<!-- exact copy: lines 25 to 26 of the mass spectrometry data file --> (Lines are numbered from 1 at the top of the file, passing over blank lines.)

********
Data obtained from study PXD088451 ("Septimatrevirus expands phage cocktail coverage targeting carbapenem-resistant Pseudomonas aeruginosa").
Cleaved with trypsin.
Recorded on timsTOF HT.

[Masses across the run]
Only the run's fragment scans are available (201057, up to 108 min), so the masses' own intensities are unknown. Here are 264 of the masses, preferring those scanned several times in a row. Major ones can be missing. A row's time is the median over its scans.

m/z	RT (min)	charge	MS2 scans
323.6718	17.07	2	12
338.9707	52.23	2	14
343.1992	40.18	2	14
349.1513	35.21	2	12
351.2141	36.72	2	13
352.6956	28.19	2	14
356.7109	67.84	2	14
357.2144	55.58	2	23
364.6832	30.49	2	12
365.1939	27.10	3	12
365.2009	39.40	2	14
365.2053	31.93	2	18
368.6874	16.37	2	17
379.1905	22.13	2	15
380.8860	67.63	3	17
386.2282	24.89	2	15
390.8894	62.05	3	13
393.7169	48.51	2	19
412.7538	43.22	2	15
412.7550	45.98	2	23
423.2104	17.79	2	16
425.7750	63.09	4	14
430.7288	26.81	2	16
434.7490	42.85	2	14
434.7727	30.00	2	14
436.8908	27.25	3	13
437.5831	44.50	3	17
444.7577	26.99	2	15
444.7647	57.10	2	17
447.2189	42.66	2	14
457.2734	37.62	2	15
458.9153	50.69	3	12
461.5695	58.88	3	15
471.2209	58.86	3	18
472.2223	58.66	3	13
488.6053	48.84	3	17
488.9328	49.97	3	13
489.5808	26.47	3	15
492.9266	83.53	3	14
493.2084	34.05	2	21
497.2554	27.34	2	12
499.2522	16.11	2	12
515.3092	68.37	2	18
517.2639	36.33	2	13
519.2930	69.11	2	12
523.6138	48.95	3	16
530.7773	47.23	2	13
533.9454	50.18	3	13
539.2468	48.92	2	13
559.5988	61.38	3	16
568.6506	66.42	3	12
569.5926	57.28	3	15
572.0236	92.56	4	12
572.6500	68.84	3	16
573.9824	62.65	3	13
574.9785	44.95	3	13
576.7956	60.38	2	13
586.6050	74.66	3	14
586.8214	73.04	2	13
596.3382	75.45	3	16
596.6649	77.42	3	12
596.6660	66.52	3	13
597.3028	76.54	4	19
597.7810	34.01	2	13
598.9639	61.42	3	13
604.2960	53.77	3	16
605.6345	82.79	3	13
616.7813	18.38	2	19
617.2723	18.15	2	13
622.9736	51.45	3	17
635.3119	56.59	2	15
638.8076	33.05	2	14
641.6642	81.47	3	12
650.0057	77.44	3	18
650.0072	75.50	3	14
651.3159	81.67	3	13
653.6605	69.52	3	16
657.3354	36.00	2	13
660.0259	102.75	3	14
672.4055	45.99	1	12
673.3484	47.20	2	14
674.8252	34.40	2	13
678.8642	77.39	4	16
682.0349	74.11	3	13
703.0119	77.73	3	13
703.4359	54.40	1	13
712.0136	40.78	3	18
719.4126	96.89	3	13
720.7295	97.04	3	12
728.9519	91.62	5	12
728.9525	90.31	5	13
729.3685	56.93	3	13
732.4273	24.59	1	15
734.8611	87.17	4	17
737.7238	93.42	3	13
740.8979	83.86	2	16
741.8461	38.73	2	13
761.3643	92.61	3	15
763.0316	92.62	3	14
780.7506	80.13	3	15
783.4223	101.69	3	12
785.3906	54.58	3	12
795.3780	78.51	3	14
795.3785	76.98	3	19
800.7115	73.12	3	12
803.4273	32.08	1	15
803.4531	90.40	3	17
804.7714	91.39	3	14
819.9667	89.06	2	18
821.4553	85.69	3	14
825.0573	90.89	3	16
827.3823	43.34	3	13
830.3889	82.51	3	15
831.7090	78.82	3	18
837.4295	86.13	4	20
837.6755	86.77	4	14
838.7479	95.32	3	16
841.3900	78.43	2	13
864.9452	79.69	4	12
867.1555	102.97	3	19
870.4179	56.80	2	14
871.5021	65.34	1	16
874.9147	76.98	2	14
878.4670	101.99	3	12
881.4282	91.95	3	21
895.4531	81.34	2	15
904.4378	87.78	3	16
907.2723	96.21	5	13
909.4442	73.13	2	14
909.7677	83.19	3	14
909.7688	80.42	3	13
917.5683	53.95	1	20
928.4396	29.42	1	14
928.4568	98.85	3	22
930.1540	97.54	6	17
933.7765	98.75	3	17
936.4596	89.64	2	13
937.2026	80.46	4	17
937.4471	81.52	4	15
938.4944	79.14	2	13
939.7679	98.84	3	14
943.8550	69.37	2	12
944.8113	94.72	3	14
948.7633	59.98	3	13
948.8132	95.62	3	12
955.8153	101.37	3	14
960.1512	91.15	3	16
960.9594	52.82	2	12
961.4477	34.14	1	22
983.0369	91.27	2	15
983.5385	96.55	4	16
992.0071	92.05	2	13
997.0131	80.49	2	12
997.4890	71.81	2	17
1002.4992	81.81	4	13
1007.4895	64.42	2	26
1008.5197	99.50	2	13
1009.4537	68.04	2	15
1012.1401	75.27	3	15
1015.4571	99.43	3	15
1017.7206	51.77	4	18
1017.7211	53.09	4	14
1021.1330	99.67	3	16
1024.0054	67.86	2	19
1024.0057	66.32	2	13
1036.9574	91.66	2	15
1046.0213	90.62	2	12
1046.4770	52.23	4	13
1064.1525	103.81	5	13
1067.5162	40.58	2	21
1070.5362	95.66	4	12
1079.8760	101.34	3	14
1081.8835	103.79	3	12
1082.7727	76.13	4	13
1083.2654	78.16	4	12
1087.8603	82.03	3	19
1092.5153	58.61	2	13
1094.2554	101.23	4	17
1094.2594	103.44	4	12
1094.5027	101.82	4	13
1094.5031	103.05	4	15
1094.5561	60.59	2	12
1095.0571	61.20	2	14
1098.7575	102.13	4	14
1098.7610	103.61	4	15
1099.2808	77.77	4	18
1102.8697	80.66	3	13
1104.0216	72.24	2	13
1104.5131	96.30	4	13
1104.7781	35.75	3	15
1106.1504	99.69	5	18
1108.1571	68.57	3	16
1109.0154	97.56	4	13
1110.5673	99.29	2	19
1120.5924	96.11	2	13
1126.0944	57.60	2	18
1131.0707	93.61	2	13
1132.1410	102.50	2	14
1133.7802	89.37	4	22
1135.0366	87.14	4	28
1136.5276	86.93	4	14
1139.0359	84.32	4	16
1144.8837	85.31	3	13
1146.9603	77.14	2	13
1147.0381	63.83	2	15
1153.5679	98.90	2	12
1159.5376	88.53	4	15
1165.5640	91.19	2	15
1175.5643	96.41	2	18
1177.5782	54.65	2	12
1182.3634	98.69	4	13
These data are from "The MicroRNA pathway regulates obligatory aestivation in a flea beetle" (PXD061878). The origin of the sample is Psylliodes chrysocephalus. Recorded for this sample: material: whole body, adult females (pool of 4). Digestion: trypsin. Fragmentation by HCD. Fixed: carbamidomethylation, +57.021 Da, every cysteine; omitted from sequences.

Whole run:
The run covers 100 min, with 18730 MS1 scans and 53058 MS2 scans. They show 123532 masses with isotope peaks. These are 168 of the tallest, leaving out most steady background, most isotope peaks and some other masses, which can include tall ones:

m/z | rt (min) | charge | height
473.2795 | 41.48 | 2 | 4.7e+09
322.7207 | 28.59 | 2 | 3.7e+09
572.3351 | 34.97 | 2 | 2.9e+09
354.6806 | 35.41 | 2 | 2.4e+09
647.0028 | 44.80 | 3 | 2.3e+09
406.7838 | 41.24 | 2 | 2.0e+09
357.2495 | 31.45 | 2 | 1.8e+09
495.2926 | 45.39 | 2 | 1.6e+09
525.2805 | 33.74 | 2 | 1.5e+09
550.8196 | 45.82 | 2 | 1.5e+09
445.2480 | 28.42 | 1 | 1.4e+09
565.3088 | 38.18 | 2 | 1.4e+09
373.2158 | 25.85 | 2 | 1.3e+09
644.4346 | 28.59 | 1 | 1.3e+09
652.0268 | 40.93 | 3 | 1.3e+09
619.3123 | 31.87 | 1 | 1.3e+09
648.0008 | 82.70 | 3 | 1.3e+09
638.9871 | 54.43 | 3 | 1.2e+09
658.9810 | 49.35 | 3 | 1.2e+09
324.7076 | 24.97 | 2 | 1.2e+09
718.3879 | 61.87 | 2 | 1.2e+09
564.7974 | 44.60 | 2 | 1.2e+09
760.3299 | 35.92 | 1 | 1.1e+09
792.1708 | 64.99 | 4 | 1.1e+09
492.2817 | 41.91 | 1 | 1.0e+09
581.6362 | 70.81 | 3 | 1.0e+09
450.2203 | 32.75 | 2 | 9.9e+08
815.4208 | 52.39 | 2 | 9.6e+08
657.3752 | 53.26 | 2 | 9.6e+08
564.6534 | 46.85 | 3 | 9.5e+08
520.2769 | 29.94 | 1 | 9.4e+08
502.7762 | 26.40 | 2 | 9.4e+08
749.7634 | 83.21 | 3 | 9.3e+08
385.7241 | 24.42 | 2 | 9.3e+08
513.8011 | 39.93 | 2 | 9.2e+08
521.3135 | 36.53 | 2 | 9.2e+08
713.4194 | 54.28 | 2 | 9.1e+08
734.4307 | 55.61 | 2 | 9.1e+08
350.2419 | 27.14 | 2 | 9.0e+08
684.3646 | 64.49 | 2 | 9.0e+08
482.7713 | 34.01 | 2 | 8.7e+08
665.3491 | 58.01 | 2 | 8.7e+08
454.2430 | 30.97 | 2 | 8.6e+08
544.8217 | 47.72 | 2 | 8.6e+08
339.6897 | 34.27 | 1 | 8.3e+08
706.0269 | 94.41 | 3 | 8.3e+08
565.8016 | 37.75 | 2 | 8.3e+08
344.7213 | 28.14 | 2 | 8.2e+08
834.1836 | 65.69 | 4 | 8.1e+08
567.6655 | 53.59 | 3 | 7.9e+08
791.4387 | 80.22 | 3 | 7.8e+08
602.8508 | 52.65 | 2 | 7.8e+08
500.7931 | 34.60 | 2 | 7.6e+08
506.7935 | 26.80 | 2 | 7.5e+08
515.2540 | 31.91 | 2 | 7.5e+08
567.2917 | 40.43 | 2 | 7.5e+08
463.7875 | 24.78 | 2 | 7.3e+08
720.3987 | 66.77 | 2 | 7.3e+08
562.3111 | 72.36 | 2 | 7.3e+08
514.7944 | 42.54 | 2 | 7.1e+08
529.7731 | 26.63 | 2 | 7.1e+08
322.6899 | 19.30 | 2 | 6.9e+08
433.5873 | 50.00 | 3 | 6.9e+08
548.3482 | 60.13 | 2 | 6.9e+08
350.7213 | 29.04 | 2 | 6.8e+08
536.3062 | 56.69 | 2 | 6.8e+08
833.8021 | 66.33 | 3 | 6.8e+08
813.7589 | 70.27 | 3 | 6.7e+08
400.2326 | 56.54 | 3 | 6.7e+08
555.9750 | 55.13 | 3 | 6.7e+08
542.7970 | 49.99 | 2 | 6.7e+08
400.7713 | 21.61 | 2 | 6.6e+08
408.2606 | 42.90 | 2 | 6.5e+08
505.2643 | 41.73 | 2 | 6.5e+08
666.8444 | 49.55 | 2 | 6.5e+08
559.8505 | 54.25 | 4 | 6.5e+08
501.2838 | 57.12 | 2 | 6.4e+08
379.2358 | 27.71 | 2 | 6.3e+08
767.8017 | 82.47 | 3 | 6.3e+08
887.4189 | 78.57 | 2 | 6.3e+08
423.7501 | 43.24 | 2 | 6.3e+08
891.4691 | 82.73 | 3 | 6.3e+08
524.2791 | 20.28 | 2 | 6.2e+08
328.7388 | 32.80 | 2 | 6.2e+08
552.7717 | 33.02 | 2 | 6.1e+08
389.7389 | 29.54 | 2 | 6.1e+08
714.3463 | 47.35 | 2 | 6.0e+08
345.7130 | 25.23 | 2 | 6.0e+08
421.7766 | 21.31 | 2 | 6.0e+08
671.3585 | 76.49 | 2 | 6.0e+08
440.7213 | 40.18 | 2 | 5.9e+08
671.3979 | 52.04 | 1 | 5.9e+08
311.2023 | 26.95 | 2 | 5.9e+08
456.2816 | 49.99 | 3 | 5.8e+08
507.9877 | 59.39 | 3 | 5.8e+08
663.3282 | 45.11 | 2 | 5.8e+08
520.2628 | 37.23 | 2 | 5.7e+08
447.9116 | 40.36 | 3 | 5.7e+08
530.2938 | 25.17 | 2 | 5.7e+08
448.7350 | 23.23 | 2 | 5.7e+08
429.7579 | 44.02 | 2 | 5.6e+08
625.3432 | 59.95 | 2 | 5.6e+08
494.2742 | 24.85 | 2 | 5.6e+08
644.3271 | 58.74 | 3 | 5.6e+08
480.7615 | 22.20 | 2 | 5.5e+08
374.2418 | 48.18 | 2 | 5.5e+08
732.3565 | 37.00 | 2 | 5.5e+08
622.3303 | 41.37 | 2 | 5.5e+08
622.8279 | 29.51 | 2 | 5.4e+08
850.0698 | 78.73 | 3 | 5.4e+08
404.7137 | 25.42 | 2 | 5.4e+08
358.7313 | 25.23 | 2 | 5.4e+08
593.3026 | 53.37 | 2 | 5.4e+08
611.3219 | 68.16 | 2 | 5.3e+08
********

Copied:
412.7538	43.22	2	15
412.7550	45.98	2	23